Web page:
The Montauk Yacht Club, on Lake Montauk, was once the hottest spot for America’s glitterati. When it opened in 1928, founding members included Astors, Whitneys, and Vanderbilts; Charles Lindburgh would fly in via seaplane. In recent years, though, it had grown a bit tired; it ached to be reincarnated. Bought by Gurney’s Resorts and newly revitalized with a $13 million renovation, the property—now Gurney’s Star Island Resort & Marina—debuted on Memorial Day weekend.
Showfish, the resort’s centerpiece, offers three meals a day—and even delivers “room service” to boats moored at the property’s marina. Chef Jeremy Blutstein, whom you last saw as chef d’cuisine at Almond in Bridgehampton, oversees all.
His seafood-driven menu at Showfish is split into several small sections: a few raw bar options (think Long Island littleneck clams and Peconic oysters), a selection of crudos (try the tuna with preserved lemon, capers, pumpernickel crumble, and smoked chile oil), and a trio of seafood platters joining the appetizer- and entrée-sized options. There are also plates sized for sharing, such as a dry-aged, bone-in “tuna ribeye.”
Blutstein is an East Ender by birth, an Amagansett native, and he’s earnestly repping his home turf with locavore farm-to-table cooking. “All the produce he uses comes from within 20 miles, except for the citrus,” the property’s publicist enthused to me. Locally caught seafood rests on ice in display cases near the restaurant’s entrance; symbols next to each dish on the menu denote from which local supplier specific menu ingredients are sourced, including area favorites such as Amber Waves Farm, Balsam Farm, and Quail Hill Farm; that same publicist told me that the carrots in the warm carrot salad appetizer go from ground to plate within six to eight hours.
The East End grows great produce—and its fishermen catch excellent seafood. It sometimes feels as though Chef is so enthusiastic about it all, however, that he’s trying to cram everything onto one plate. Behold the “Rock ‘n’ Roll” scallop entrée, which sees a handful of locally caught scallops paired with salty duck prosciutto, spicy curried sunchoke puree, and vinegary carrot chimichurri—multiple robust flavors all turned up to high decibels; the scallops, though, were perhaps the most expertly seared ones I’ve had. Then there’s the octopus appetizer, in which a grilled tentacle is joined on the plate by crushed potatoes, cubes of lamb bacon, salsa verde, and espelette pepper. And the carrot appetizer I mentioned above? The full description is carrots with harissa tahini, pomegranate molasses, saffron-pickled alliums, smoked ricotta salata, and sumac. (It’s worth noting that the menu will have frequent variations depending on the seasonality of ingredients.) Chef earns points for creativity, but with so many strong flavors jostling for prominence, it can feel as though your palate is hosting a three-ring circus. The pastry chef exhibits a bit more restraint, putting out more subdued desserts like a rhubarb tart with strawberry compote and a delightful tres leches cake.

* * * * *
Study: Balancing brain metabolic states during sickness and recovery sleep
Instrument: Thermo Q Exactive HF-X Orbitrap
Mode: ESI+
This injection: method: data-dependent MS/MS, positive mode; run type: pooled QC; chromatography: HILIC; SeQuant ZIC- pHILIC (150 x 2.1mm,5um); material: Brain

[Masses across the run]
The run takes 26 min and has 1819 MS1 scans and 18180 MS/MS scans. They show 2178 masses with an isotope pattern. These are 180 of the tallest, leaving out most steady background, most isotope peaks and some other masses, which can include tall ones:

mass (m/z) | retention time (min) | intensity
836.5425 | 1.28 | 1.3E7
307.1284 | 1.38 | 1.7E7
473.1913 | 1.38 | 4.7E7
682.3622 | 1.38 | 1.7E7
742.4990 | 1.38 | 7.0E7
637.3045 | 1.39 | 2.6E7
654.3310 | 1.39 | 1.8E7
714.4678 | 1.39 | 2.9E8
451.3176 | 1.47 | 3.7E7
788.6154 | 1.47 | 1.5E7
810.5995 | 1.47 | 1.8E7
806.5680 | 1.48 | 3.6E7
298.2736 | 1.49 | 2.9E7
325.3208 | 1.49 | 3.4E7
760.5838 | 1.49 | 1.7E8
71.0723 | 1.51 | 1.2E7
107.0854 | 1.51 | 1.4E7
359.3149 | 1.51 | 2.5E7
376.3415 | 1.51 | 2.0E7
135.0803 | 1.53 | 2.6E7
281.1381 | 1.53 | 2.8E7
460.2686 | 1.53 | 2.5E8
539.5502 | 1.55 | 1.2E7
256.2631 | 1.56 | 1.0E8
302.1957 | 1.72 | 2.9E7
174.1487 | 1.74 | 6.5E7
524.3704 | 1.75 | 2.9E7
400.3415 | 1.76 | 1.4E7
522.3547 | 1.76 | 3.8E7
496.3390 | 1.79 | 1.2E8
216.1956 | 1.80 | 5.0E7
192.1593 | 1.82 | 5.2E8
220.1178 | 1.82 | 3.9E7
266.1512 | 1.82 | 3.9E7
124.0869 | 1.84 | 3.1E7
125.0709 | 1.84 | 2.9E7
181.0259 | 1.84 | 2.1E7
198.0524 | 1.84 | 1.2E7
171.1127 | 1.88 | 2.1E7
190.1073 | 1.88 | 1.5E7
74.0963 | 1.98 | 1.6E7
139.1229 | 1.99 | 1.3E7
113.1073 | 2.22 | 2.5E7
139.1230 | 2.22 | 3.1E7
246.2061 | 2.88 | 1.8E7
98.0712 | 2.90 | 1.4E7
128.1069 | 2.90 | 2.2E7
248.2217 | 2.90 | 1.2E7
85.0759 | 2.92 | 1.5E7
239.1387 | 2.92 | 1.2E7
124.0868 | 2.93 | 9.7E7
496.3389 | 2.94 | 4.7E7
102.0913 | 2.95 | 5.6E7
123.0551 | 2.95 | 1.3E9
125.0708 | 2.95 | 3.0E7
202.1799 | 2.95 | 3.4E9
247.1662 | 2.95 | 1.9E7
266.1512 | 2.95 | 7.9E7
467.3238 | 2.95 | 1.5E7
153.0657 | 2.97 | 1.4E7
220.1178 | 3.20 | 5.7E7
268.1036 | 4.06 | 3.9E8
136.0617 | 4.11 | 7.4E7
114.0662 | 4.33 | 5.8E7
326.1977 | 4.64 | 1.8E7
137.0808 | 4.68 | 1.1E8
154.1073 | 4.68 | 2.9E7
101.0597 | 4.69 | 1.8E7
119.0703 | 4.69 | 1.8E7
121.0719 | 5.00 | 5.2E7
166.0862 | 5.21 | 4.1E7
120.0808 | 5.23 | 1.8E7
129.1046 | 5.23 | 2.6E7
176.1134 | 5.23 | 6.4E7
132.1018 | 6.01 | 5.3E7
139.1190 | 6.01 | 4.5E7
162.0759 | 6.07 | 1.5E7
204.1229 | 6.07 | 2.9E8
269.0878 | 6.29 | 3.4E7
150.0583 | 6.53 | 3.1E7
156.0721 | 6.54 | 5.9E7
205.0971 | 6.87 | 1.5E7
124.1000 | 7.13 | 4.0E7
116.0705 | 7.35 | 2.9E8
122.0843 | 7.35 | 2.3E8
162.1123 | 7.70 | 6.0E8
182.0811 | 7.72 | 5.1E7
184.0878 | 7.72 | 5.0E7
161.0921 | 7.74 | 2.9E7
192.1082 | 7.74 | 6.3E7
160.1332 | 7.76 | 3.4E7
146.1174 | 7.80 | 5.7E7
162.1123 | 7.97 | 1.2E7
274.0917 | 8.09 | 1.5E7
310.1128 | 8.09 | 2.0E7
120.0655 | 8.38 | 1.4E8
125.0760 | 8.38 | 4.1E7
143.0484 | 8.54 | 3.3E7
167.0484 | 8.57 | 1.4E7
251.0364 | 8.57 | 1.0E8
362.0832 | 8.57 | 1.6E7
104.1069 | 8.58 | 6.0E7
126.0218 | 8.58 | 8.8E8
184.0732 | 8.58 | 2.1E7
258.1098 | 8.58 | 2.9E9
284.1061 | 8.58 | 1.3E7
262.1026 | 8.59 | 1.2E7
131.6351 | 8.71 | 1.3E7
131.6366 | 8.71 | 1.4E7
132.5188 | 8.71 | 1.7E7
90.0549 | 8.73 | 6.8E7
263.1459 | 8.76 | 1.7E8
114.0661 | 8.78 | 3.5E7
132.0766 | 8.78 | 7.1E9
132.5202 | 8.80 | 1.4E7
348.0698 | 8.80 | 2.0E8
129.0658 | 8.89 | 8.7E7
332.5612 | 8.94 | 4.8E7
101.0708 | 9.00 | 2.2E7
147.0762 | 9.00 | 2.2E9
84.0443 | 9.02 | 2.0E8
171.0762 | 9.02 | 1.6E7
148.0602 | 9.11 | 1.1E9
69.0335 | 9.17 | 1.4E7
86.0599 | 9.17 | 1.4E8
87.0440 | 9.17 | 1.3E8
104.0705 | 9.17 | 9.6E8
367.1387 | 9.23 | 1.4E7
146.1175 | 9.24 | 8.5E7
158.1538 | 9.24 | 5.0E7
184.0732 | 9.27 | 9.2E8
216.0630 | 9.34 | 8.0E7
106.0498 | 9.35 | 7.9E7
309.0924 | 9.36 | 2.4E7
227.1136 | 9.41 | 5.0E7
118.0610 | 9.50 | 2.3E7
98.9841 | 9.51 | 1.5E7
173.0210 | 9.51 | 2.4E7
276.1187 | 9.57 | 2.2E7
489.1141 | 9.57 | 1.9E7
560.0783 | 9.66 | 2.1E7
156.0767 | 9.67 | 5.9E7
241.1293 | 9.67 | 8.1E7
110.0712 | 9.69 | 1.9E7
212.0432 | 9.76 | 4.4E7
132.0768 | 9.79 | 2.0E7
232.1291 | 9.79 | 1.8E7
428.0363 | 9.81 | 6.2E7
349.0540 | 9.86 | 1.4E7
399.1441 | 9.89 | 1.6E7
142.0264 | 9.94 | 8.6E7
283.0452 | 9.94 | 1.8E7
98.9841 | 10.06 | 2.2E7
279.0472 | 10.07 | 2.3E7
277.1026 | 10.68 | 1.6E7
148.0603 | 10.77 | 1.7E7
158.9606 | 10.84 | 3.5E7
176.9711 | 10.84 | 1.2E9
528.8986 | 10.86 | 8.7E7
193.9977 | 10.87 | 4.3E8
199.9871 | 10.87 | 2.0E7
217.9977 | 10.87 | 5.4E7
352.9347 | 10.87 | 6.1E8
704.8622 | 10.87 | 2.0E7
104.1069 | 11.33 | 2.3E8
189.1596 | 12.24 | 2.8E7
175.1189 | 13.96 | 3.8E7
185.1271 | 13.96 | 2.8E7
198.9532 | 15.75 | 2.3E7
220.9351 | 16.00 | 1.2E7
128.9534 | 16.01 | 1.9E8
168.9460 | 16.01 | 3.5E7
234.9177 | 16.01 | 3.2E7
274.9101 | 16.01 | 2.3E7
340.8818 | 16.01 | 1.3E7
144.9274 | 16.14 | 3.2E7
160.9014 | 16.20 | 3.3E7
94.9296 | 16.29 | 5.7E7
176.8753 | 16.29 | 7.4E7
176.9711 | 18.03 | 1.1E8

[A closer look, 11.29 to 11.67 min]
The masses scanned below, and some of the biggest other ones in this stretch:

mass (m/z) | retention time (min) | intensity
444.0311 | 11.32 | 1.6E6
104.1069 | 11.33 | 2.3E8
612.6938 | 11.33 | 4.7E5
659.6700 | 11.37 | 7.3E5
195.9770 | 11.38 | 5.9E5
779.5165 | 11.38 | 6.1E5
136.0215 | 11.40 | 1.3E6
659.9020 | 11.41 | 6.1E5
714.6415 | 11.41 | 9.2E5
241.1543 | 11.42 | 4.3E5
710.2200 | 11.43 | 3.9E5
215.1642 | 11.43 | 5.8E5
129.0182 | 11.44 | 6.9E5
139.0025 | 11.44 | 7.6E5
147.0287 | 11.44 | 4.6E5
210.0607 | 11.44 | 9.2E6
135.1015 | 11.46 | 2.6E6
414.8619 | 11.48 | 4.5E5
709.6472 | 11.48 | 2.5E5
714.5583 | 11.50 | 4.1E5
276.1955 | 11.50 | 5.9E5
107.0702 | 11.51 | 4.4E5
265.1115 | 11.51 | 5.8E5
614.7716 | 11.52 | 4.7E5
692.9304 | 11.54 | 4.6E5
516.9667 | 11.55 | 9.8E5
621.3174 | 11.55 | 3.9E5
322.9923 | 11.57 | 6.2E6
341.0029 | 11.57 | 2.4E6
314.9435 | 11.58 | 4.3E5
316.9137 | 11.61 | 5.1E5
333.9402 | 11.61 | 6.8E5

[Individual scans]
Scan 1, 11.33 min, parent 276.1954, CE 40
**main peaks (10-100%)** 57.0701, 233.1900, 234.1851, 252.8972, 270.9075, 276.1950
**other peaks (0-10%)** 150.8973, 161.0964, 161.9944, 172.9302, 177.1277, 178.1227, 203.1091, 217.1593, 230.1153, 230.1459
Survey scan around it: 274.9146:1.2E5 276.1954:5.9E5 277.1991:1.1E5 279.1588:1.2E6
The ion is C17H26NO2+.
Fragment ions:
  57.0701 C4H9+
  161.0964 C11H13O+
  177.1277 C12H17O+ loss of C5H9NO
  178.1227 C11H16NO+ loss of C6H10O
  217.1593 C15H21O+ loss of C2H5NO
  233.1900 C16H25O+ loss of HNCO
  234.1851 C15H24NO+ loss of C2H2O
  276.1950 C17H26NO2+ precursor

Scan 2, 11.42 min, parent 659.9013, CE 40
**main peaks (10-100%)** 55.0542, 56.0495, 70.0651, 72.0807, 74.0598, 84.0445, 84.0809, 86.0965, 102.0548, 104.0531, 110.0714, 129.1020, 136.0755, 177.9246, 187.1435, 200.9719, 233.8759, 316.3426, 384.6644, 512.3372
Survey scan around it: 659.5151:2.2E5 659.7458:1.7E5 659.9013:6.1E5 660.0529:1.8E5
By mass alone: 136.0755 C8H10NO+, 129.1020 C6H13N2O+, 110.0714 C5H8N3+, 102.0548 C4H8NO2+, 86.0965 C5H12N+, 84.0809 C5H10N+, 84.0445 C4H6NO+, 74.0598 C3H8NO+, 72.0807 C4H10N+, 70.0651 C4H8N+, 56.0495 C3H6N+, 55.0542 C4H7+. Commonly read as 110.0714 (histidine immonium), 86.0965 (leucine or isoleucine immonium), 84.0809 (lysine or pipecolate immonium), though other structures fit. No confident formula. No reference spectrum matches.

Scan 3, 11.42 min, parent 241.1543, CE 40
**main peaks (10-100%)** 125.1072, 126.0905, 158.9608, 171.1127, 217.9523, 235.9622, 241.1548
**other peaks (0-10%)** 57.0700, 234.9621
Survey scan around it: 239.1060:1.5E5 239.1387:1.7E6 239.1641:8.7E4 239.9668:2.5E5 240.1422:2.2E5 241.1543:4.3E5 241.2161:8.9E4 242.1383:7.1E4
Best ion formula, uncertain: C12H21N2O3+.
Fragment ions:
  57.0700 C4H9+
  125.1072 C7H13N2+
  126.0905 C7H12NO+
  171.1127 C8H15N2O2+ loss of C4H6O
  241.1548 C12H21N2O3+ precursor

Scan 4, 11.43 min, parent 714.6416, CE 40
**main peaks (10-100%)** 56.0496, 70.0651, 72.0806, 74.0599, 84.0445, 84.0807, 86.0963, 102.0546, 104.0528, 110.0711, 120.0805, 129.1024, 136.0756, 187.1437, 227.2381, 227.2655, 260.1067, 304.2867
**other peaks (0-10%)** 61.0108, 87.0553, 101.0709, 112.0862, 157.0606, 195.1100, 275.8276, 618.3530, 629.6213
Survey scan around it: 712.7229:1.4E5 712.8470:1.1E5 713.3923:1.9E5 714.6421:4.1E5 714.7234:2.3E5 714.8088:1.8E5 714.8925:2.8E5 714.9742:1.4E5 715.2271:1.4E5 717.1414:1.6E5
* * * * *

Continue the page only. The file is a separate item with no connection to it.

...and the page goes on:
The dining room feels as toned-down as the savory dishes are loud, its aesthetic falling somewhere between whitewashed summer house and nautical chic. Freestanding semicircular banquettes face the windows, optimized for taking in the view.
During breakfast, the sun blazes through the east-facing windows that overlook the marina. After devouring brioche French toast with whipped ricotta and strawberry jam, alongside a fruit bowl topped with watermelon granita, I sipped a coffee and watched masts bobbing gently in the tranquil air. I thought back on the previous night’s meal, and it occurred to me: Perhaps Chef Blutstein’s cooking verges on overly electrifying so as to contrast with the extreme serenity of this secluded corner of Montauk. Maybe life here needs a little spice, and a punch of potent flavor provides exactly the right balance.